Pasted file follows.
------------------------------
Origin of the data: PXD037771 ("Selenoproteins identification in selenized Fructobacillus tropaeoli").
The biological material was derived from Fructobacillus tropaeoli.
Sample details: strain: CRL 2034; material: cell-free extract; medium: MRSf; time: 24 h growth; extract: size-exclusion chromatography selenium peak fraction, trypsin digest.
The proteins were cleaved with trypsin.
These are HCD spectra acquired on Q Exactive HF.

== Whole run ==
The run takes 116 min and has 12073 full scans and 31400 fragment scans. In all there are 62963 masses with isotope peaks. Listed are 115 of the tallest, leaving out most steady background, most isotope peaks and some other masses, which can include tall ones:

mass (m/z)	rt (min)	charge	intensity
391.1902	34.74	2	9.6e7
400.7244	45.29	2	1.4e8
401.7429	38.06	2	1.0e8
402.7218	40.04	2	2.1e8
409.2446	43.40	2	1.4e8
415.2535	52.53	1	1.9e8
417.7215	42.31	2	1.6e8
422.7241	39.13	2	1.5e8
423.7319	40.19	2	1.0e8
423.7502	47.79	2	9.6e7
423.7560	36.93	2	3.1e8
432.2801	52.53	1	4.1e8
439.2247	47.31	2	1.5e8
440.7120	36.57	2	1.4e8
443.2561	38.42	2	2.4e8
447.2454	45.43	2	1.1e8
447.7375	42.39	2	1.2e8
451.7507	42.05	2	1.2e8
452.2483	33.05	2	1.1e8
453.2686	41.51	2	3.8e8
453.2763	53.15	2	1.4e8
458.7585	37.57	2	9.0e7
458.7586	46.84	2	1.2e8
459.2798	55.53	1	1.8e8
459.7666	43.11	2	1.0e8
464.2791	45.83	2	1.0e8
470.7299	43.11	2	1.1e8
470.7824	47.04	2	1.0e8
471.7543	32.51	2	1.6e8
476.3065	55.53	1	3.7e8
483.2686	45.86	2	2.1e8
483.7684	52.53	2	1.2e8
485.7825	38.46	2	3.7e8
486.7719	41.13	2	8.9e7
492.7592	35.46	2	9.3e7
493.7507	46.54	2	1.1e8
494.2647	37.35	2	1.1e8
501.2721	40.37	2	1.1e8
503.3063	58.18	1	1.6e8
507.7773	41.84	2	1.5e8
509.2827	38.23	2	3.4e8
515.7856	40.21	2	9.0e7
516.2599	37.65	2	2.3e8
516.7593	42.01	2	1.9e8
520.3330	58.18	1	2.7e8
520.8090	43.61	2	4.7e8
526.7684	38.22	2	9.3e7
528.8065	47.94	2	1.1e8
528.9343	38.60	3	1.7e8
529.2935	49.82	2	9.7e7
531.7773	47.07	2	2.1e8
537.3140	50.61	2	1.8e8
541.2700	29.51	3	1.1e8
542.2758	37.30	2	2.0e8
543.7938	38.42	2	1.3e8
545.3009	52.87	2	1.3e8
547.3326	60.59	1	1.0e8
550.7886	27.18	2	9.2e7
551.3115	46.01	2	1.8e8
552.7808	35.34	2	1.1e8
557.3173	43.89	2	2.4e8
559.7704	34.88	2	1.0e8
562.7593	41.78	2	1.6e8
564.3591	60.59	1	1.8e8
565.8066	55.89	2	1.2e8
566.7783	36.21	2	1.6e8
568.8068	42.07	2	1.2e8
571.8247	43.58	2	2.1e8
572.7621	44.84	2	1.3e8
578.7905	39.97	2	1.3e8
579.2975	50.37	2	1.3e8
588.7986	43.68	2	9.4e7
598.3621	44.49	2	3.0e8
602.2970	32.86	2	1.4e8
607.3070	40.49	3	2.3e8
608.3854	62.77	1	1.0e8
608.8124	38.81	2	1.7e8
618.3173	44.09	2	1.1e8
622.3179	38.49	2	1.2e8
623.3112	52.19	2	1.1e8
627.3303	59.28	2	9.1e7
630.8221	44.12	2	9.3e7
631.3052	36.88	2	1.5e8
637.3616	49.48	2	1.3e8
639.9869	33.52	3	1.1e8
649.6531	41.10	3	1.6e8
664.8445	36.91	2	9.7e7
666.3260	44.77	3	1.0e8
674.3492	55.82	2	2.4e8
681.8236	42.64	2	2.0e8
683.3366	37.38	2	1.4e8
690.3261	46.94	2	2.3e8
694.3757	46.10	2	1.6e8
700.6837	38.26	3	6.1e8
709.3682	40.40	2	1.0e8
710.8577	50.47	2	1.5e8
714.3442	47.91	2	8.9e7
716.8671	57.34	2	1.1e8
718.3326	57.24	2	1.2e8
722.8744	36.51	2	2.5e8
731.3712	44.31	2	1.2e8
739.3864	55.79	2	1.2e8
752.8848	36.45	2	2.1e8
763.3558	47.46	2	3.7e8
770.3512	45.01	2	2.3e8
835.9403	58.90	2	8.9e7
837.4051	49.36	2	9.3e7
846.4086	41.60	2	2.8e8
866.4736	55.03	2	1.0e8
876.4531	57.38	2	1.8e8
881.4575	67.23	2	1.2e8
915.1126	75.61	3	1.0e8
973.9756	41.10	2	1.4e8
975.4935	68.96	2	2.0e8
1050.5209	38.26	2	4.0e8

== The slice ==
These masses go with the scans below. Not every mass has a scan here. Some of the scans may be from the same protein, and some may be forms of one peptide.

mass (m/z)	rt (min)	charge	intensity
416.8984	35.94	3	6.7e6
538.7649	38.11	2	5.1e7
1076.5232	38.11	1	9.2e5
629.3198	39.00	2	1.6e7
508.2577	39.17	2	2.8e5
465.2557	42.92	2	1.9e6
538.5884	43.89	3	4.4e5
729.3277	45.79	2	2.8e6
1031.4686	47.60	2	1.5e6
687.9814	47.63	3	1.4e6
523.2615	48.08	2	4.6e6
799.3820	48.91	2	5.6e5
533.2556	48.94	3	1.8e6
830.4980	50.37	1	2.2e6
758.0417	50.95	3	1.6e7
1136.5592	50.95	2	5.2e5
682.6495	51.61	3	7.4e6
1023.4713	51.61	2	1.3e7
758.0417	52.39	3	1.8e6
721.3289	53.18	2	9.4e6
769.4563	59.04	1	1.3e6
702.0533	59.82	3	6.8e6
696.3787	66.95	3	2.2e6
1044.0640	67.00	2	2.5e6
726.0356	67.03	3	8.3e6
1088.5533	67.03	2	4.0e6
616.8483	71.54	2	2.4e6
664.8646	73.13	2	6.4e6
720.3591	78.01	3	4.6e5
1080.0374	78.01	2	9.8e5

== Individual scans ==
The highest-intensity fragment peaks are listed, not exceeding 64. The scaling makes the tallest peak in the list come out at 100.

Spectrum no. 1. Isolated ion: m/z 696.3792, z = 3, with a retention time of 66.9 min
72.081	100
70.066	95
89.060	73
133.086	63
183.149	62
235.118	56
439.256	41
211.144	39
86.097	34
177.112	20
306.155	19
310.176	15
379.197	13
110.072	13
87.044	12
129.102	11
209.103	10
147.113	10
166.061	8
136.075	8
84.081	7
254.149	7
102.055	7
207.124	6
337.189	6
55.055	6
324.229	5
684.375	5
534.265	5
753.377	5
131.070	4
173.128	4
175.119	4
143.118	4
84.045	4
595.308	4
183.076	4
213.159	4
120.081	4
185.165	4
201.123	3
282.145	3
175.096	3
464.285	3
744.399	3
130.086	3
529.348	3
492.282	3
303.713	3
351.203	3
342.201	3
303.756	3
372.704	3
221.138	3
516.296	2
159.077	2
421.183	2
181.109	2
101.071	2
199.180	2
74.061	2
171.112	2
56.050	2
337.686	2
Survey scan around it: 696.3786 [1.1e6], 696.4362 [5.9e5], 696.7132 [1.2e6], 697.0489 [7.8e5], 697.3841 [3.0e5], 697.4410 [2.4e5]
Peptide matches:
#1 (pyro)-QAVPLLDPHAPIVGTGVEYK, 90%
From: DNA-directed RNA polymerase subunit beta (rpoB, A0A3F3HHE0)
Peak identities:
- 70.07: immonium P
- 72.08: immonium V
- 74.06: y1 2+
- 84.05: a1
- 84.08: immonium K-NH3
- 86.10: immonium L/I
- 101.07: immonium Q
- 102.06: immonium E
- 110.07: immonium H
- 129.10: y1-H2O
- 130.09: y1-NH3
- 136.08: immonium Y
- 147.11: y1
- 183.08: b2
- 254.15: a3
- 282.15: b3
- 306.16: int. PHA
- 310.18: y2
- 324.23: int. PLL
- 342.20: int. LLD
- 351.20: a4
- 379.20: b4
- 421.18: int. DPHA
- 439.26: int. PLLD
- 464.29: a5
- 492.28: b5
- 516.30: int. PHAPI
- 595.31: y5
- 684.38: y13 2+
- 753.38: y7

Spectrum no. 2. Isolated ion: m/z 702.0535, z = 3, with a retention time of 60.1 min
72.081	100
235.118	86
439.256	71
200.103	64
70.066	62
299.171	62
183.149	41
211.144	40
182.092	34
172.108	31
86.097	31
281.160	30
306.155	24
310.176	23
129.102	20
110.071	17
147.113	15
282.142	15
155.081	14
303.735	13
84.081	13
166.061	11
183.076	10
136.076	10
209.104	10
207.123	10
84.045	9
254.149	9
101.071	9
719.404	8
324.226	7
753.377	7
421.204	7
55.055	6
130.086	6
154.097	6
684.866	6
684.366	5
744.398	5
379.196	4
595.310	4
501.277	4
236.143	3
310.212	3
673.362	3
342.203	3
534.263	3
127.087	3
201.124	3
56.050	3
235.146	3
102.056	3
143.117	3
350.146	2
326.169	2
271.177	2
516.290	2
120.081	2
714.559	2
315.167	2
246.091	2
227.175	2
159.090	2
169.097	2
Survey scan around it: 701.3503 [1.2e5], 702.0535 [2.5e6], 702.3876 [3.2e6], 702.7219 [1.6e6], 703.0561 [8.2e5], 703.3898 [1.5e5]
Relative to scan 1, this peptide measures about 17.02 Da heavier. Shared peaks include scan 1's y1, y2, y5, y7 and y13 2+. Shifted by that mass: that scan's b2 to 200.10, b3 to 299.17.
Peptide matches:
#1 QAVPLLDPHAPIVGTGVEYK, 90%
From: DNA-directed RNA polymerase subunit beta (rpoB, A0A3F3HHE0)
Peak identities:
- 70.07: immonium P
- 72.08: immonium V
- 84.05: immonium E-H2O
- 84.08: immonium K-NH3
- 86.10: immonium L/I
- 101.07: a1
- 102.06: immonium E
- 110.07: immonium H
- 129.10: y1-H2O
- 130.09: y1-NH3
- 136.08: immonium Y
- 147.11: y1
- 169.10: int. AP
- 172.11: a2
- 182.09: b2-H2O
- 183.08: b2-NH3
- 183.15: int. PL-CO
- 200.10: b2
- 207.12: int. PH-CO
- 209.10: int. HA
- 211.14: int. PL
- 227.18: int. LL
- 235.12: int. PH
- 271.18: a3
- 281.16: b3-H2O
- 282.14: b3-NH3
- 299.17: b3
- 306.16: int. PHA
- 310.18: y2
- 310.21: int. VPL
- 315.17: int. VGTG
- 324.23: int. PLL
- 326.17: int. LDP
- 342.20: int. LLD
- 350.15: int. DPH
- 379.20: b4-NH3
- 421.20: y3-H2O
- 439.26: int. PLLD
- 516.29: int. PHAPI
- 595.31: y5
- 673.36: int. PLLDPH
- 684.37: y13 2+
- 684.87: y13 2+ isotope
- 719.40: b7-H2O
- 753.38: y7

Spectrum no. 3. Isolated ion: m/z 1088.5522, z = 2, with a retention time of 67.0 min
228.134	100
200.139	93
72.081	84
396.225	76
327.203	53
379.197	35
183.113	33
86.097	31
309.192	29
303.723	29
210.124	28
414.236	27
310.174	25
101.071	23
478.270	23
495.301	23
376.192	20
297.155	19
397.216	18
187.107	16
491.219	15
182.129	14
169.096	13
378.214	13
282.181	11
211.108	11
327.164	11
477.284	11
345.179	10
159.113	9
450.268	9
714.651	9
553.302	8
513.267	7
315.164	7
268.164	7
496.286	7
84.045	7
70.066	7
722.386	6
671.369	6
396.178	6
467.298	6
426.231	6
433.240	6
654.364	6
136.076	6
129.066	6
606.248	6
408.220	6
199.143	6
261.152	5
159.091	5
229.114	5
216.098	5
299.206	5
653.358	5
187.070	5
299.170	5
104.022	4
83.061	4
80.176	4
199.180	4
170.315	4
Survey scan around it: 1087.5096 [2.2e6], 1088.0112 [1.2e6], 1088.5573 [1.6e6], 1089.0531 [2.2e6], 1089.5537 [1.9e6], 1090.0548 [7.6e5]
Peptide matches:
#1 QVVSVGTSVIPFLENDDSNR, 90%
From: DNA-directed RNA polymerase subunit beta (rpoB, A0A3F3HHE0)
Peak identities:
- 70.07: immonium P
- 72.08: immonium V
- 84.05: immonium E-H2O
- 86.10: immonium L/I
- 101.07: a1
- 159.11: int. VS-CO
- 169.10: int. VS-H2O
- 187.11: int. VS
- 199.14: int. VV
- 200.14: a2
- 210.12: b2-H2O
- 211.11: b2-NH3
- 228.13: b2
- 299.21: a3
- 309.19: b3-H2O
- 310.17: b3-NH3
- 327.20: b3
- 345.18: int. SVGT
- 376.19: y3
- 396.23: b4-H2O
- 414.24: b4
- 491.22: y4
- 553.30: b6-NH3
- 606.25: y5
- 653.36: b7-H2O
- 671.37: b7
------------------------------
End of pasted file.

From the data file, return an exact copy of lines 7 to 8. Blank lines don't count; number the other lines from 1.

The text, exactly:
The run takes 116 min and has 12073 full scans and 31400 fragment scans. In all there are 62963 masses with isotope peaks. Listed are 115 of the tallest, leaving out most steady background, most isotope peaks and some other masses, which can include tall ones:

mass (m/z)	rt (min)	charge	intensity